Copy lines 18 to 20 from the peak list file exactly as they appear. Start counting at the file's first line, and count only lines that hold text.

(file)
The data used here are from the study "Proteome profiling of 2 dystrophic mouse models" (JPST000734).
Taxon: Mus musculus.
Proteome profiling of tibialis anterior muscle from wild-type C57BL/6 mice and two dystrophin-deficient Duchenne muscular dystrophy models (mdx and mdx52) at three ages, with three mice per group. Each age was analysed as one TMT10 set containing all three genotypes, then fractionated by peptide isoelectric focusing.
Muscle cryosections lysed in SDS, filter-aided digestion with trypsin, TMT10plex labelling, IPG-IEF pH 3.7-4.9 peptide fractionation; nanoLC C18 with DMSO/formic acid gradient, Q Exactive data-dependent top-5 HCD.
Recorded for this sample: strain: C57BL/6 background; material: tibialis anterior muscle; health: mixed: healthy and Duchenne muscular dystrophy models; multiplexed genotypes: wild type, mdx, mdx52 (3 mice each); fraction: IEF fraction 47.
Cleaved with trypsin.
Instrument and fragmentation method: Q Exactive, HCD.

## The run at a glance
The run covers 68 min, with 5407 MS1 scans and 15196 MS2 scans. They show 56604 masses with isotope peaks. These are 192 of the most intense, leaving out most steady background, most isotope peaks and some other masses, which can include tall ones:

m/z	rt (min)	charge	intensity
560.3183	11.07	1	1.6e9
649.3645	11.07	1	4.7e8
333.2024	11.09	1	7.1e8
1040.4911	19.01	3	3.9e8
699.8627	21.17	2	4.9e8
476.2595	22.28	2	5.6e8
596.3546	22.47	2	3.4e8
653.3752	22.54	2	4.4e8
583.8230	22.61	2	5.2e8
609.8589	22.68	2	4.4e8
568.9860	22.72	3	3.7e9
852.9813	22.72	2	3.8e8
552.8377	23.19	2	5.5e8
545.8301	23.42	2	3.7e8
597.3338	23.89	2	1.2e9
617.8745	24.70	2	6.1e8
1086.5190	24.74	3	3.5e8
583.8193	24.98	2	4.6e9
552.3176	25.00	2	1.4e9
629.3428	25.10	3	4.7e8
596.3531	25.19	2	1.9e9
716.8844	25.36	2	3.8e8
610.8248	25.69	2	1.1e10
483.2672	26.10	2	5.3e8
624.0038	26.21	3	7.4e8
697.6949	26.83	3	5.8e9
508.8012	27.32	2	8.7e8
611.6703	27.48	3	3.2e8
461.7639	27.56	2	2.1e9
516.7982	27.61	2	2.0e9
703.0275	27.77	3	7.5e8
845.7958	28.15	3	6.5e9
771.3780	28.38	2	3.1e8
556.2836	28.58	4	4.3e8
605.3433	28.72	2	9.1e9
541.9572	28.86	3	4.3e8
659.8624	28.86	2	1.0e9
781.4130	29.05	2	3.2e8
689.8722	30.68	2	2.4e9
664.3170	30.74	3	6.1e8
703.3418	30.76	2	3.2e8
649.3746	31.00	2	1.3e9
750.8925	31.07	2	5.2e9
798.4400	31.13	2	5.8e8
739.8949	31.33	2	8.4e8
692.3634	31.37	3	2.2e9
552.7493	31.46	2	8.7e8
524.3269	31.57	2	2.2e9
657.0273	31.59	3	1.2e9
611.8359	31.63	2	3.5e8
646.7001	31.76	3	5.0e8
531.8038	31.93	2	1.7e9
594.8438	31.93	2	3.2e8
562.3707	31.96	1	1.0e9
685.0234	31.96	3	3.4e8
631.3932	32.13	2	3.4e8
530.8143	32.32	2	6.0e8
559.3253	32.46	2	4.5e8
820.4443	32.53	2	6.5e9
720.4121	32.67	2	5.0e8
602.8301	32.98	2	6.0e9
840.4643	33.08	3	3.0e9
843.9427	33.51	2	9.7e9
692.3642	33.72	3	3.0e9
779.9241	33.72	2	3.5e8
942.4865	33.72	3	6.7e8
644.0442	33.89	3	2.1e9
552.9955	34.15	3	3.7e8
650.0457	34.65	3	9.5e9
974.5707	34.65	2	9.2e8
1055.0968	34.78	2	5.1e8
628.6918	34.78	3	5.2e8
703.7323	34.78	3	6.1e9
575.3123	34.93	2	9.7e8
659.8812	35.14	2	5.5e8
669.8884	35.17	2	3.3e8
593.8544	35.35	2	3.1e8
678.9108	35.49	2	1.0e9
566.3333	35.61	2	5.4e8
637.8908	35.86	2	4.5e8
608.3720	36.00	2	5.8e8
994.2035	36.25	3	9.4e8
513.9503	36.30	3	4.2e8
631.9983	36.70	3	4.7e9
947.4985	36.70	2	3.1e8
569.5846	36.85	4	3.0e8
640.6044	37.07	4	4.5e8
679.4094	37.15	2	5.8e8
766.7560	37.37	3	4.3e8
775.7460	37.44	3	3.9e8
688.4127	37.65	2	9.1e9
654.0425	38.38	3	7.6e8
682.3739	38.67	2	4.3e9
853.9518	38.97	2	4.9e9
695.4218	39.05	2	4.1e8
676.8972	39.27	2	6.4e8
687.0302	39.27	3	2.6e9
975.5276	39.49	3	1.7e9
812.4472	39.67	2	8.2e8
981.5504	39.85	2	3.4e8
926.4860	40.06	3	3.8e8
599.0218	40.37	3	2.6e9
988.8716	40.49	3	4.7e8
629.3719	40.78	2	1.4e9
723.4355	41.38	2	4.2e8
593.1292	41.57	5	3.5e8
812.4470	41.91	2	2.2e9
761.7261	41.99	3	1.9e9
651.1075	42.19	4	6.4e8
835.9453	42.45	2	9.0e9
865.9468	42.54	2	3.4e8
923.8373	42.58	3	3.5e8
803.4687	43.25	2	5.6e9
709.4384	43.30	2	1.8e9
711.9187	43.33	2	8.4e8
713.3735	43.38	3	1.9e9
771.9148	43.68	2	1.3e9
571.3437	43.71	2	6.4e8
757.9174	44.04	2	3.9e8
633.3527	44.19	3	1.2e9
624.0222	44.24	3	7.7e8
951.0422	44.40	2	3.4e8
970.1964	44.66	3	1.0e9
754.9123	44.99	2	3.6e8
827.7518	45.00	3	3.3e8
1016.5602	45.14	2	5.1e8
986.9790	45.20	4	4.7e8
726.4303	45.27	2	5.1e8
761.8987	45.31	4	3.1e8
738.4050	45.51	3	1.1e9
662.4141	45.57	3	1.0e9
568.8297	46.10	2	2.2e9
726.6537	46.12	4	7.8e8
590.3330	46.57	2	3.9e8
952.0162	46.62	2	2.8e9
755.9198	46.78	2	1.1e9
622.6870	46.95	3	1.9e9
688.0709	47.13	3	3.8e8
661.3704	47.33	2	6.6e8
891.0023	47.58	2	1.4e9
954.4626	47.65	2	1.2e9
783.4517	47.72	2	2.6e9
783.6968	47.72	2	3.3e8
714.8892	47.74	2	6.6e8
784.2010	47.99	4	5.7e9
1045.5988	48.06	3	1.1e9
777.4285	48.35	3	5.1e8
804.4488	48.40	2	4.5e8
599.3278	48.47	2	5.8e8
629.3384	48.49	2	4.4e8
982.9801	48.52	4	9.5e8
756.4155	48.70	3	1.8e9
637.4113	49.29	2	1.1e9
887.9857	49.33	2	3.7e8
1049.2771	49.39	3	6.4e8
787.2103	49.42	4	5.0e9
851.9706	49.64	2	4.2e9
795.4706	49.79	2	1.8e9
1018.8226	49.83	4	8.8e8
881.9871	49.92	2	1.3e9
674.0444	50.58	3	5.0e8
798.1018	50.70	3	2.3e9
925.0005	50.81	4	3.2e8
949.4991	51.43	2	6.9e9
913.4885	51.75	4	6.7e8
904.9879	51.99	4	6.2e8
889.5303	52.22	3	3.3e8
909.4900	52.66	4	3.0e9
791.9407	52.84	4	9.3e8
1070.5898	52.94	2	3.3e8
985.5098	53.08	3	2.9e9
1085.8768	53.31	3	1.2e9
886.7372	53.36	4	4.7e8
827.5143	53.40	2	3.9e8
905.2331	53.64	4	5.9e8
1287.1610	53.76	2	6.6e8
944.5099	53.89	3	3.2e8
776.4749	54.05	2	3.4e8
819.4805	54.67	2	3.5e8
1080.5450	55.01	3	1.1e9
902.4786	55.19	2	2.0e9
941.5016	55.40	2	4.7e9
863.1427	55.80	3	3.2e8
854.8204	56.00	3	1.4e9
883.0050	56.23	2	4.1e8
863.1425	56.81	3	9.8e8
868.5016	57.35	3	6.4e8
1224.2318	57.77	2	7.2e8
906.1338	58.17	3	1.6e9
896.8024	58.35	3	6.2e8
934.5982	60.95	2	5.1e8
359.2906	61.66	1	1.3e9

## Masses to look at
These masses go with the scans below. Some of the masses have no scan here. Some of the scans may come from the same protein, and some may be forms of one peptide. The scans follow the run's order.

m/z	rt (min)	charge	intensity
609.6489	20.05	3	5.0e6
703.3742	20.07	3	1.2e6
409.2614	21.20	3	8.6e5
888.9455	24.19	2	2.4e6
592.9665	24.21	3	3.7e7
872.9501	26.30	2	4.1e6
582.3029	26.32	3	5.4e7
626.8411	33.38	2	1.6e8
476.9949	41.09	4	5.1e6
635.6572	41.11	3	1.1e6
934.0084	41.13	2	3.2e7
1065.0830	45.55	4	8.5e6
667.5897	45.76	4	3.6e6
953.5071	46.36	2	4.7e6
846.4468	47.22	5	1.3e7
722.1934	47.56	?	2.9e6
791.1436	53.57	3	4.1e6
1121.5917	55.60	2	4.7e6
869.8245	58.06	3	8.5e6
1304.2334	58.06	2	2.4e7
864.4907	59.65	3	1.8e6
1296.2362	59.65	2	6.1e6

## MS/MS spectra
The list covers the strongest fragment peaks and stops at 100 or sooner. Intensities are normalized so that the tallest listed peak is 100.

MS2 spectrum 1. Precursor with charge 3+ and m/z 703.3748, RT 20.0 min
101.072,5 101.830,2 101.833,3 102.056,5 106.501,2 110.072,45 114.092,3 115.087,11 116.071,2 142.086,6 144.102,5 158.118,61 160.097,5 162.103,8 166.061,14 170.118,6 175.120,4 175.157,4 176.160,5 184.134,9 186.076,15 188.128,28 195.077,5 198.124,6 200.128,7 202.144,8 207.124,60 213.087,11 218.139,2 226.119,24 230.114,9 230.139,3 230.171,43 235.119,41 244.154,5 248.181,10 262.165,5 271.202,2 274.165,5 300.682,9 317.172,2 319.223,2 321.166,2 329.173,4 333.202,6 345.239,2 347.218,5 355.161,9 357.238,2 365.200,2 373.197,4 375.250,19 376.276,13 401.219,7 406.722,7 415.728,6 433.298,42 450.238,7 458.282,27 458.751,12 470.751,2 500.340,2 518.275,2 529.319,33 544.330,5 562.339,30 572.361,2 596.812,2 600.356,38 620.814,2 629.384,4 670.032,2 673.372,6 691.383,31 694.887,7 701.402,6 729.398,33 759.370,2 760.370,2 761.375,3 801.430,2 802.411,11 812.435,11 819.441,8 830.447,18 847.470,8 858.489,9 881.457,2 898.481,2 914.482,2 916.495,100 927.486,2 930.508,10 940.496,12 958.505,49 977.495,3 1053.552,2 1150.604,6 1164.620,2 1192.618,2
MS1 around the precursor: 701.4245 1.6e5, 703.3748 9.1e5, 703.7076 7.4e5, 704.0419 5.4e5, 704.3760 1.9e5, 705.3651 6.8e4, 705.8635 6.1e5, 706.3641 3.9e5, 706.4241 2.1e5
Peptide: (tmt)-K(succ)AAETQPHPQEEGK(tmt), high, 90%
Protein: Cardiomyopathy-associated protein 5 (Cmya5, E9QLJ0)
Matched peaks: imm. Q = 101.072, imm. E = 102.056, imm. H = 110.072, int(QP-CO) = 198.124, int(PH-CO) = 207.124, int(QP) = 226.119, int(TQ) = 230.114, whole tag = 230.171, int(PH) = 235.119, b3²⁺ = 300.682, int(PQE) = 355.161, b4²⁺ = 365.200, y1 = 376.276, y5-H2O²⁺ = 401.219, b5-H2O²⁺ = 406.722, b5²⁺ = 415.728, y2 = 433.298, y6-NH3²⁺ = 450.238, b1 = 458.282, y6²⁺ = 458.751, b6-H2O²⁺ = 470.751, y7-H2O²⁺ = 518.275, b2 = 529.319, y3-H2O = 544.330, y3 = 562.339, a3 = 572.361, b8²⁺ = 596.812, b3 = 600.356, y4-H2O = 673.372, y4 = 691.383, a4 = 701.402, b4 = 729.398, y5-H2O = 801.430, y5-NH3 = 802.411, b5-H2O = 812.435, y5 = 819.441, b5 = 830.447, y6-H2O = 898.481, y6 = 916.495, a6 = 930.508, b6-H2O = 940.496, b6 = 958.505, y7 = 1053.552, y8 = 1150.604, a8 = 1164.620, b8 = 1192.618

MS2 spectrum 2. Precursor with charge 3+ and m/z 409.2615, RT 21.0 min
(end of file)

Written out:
653.3752	22.54	2	4.4e8
583.8230	22.61	2	5.2e8
609.8589	22.68	2	4.4e8